In contrast, very little is known about the genetic and epigenetic alterations in CRC from resource-constrained countries. Emerging data seem to suggest that these cancers have distinct characteristics that are substantially different from their Western counterparts. An analysis of one of the first studies on genetic, epigenetic, and clinical profiles of RC from India revealed that 52% of patients were younger than age 45, with a higher percentage of low-rectal, advanced-stage, and aggressive tumors (poorly differentiated/mucinous).26 MSI and BRAF mutations were uncommon and seen in 5.0% and 2.5% of samples, respectively, but high frequencies of overall KRAS mutations (67.5%) were seen. Thirty-eight percent of patients had CIMP-high, KRAS-mutated tumors. The younger patients exhibited higher codon 15 and 18 KRAS mutations as compared to the older patients, who showed mutations more commonly in codon 12 or 13, similar to their Western counterparts. This study also revealed a novel KRAS G15S mutation with concomitant RASSF1 methylation in early-onset cases, findings that have not been previously reported. The investigators noted that the early-onset subgroup showed the most unfavorable disease characteristics, including advanced stage, poorly differentiated tumors, and the poorest survival outcomes. A few previous studies from early-onset Indian and Bangladeshi patients with CRC also reported similar findings.27,28

Molecular studies comparing early- and late-onset CRC have been rare. One such study from India27 compared early- (age ≤ 50 years) versus late-onset (age ≥ 60 years) CRC with respect to common genetic aberrations including Wnt, KRAS, p53, and MSI. They found that only 54.6% of cases exhibited substantial b-catenin nuclear localization in contrast to 80%-100% reported in the Western literature.9 More significantly, the b-catenin nuclear positivity was substantially lower in early- versus late-onset tumors (46% vs. 64%). Although not statistically significant, the proportion of MSI-positive samples was higher in early-onset (40%) when compared to late-onset (30%) tumors. In MSI-negative samples, Wnt activation was significantly lower in early- (42.8%) compared with late-onset (78.0%) samples. More importantly, the proportion of Wnt-negative, MSI-negative samples was higher in early- (34%) compared to late-onset (16%) CRC samples, which strongly suggests that early-onset CRC is driven by non-canonical pathways in Indian patients.

Possible HPV Connection

Certain oncogenic subtypes of HPV have been conclusively implicated in cancers of the cervix, head and neck, and anal canal. Many investigators have attempted to find an association between HPV and CRC, with discrepant results.  Recently, two meta-analyses with data from 16 and 37 studies showed a 10-fold29 and 6-fold30 higher risk of CRC with HPV positivity, respectively. More specifically, HPV prevalence varied by geographical region, with the highest prevalence in South America, followed by Asia and the Middle East, suggesting a possible correlation linking high-risk sexual behavior, lifestyle, and HPV infection with CRC rates in resource-constrained countries. Laskar et al.26 detected HPV DNA in 31.2% of patients with RC in their study, of which 76% had HPV subtype 18, 8% had subtype 16, 8% had both subtypes 16 and 18, and 8% had subtypes other than 18 and 16.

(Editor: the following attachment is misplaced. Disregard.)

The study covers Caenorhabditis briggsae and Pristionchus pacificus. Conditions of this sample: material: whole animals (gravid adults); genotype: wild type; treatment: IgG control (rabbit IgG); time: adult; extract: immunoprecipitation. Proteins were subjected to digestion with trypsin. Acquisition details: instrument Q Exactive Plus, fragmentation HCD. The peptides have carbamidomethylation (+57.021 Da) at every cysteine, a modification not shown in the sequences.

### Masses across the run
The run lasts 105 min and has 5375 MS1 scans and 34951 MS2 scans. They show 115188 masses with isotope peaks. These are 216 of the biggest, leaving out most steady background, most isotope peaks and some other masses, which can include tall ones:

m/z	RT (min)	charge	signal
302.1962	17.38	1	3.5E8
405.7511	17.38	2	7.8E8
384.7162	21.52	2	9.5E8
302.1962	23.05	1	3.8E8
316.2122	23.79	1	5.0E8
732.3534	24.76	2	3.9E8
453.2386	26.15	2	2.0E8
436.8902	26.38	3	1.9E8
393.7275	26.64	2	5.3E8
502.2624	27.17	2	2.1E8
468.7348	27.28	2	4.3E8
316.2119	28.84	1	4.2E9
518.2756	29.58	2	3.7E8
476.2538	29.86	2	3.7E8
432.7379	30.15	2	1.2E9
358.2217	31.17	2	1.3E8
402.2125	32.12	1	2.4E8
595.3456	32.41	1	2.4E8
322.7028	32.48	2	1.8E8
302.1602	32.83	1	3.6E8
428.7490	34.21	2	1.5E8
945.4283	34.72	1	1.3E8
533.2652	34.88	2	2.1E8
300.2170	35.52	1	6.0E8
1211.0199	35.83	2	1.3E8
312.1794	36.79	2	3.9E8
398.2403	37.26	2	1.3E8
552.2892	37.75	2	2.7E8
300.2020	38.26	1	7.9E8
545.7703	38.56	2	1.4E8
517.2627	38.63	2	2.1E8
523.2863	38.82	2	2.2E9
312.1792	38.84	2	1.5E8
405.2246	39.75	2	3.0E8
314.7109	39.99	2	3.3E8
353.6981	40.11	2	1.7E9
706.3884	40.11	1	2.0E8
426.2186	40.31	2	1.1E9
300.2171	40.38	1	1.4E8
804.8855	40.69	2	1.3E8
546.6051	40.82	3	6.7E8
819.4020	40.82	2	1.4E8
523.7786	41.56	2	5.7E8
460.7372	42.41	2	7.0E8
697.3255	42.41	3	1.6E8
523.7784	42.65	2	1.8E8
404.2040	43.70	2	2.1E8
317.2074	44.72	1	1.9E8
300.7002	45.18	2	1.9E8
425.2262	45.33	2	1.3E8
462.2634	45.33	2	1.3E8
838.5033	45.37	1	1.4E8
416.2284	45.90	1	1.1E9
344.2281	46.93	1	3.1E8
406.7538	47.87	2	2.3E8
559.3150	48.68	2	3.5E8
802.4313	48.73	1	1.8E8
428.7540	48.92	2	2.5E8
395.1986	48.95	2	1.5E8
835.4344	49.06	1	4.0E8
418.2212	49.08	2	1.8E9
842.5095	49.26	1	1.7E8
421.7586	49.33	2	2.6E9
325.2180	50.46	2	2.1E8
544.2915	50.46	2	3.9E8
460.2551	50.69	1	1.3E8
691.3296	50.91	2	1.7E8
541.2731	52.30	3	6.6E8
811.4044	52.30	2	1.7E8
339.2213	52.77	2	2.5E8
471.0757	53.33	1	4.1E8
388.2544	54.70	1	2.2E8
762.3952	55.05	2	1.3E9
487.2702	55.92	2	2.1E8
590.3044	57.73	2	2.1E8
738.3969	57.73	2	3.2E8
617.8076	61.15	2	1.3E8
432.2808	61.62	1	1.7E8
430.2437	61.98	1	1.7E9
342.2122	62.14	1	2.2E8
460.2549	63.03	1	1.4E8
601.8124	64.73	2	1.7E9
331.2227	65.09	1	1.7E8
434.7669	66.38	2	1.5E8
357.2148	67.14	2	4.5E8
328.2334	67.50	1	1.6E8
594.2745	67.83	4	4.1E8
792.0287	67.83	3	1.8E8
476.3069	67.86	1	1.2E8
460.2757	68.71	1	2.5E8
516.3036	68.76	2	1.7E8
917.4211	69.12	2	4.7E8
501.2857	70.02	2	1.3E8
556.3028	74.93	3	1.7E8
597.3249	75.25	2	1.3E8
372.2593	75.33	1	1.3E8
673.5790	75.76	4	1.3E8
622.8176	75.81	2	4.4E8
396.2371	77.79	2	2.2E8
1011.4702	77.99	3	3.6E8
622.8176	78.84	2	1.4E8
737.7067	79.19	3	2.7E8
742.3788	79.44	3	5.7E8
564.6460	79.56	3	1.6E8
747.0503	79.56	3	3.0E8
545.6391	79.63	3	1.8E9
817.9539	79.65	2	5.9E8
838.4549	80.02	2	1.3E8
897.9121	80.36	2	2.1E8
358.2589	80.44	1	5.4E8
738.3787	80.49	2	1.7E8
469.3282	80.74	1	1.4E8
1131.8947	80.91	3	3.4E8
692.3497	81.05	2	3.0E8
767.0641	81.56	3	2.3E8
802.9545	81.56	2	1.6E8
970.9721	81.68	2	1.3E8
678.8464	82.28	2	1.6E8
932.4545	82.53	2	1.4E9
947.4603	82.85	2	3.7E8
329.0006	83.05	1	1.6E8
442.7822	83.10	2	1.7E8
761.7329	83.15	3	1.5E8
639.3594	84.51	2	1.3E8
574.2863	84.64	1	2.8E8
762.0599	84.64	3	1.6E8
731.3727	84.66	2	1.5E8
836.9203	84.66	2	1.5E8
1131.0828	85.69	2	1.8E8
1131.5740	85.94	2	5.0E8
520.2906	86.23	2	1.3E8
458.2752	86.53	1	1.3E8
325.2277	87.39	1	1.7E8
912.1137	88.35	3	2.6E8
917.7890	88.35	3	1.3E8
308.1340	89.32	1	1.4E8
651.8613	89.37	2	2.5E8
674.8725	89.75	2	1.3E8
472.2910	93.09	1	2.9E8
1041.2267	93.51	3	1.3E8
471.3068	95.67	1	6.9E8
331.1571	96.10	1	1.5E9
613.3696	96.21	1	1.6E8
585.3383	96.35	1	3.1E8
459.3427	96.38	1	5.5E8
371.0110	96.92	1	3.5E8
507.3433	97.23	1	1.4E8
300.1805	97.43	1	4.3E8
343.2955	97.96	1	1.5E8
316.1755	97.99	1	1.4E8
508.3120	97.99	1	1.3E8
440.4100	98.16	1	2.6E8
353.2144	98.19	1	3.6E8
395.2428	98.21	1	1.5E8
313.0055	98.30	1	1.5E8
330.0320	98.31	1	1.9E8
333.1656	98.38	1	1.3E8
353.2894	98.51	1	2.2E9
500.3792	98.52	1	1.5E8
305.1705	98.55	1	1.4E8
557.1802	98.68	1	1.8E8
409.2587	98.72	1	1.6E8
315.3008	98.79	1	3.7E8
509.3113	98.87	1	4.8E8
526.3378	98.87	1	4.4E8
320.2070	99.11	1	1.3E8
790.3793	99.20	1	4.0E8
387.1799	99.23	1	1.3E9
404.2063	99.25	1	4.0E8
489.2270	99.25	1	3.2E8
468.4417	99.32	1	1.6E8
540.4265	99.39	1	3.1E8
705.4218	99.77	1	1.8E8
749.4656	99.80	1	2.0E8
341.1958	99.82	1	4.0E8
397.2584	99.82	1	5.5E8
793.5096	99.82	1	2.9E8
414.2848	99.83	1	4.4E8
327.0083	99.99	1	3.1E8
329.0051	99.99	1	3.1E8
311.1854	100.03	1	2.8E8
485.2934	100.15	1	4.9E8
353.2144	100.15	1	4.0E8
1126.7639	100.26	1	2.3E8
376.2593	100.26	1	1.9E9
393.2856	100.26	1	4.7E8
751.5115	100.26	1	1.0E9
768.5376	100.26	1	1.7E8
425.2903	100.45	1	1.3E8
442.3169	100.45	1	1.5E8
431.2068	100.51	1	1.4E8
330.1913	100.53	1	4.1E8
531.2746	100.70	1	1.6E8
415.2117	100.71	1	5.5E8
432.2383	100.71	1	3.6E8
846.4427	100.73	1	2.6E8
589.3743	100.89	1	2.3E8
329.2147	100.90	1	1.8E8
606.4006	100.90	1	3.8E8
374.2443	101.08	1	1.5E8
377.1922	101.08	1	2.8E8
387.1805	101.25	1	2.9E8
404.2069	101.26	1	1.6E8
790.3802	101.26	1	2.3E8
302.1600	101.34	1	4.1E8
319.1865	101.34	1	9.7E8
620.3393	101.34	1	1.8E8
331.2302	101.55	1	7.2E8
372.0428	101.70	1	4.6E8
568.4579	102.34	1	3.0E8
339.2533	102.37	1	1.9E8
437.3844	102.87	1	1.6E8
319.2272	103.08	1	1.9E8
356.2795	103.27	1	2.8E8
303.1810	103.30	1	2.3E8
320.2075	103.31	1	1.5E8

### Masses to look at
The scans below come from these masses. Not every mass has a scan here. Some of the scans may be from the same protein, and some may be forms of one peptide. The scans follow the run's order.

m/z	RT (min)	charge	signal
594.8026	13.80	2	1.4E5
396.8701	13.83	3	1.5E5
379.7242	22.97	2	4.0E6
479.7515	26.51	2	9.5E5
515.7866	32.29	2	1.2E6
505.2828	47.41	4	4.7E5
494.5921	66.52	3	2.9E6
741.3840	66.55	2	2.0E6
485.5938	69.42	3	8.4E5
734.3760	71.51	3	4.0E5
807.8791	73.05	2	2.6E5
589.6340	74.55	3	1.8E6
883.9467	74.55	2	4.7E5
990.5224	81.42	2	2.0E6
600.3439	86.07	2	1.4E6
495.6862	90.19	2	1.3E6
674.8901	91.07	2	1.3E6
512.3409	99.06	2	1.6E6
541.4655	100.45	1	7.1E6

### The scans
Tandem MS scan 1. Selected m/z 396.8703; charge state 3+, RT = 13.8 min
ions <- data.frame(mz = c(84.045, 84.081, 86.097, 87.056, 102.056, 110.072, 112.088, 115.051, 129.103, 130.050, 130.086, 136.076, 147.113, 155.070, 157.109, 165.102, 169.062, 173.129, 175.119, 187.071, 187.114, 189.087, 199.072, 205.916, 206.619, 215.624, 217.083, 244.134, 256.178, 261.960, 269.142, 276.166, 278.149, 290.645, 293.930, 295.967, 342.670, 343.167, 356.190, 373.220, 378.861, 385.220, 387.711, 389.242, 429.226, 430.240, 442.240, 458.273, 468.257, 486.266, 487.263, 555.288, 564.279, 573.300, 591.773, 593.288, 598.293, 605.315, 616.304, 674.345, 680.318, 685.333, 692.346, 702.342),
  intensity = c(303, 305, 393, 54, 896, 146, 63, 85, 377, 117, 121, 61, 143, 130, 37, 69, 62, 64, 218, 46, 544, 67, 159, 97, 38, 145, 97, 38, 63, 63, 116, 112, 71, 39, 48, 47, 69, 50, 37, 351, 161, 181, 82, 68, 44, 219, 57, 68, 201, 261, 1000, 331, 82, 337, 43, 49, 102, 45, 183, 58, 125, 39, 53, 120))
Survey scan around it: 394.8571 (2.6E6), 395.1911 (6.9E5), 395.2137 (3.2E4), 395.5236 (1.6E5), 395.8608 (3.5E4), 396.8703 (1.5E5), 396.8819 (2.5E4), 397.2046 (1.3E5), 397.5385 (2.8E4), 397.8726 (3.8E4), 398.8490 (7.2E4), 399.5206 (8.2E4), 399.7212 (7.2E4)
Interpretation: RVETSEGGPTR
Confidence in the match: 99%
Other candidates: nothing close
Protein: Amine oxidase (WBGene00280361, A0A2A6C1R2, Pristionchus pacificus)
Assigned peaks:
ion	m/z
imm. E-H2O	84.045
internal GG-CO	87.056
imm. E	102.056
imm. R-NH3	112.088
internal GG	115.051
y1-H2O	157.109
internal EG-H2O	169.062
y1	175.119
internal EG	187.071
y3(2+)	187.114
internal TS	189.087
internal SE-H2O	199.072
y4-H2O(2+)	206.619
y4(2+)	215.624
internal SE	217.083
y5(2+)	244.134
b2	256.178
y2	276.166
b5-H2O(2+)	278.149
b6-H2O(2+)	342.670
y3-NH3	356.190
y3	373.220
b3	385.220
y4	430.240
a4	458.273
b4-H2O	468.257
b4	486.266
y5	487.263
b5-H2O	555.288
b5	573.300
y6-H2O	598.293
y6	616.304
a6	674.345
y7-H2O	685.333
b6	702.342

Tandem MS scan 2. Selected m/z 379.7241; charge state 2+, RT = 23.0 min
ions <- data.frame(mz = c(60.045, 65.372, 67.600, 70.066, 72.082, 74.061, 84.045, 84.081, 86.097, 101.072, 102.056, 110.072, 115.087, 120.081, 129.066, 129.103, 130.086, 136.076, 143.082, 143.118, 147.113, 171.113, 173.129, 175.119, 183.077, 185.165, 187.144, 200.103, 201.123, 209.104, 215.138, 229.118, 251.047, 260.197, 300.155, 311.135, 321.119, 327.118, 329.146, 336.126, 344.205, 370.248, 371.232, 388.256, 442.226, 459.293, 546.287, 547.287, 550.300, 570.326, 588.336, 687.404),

Environmental Pollution and CRC: A Growing Body of Evidence

Young-onset CRCs exhibit more aggressive pathologic characteristics and advanced stage at presentation. Most of these cases occur sporadically, with no known genetic or familial risk factors. Considering that dietary patterns in countries such as India are largely thought to be protective, the large proportion of patients presenting who are younger than age 45 has baffled clinicians.

Growing urbanization has brought a substantial rise in pollution levels in Southeast Asian and Eastern Mediterranean countries. Air pollution indices in these countries are among the highest in the world.31 The International Agency for Research on Cancer has classified outdoor air pollution as a carcinogen,32 conclusively linking it to lung and bladder cancers. A few studies have strongly suggested a possible link of CRC with chlorinated water and chemical and pesticide pollution of food.33

Although many studies have suggested an etiologic role for tobacco, alcohol, and HPV, little attention has been paid to factors such as occupational exposures, environmental and industrial pollution, and risk factors that have evolved in parallel to the incidence of these tumors. Publications on the topic are few and, in many cases, rather inconclusive. Pesticide remains and nitrate pollutants can easily contaminate surface water, and various studies have demonstrated a positive correlation to CRC. An epidemiologic study from China demonstrated that populations drinking surface and well water have higher RC and colon cancer risk than those using municipal groundwater.34 The consumption of pesticides in India has increased several hundred–fold, from 154 metric tons in 1954 to 41,822 metric tons in 2009-2010.35 Pesticides enter surface and groundwater primarily as runoff from crops and are most prevalent in agricultural areas. In most low-income countries, including India, it is estimated that approximately 10% of the contaminated water generated from various sources is treated; the rest is discharged as such into water bodies. Such water, which ultimately ends up being used in households, is often highly contaminated with chemicals and pesticides and can potentially cause various adverse health effects, including cancer.36,37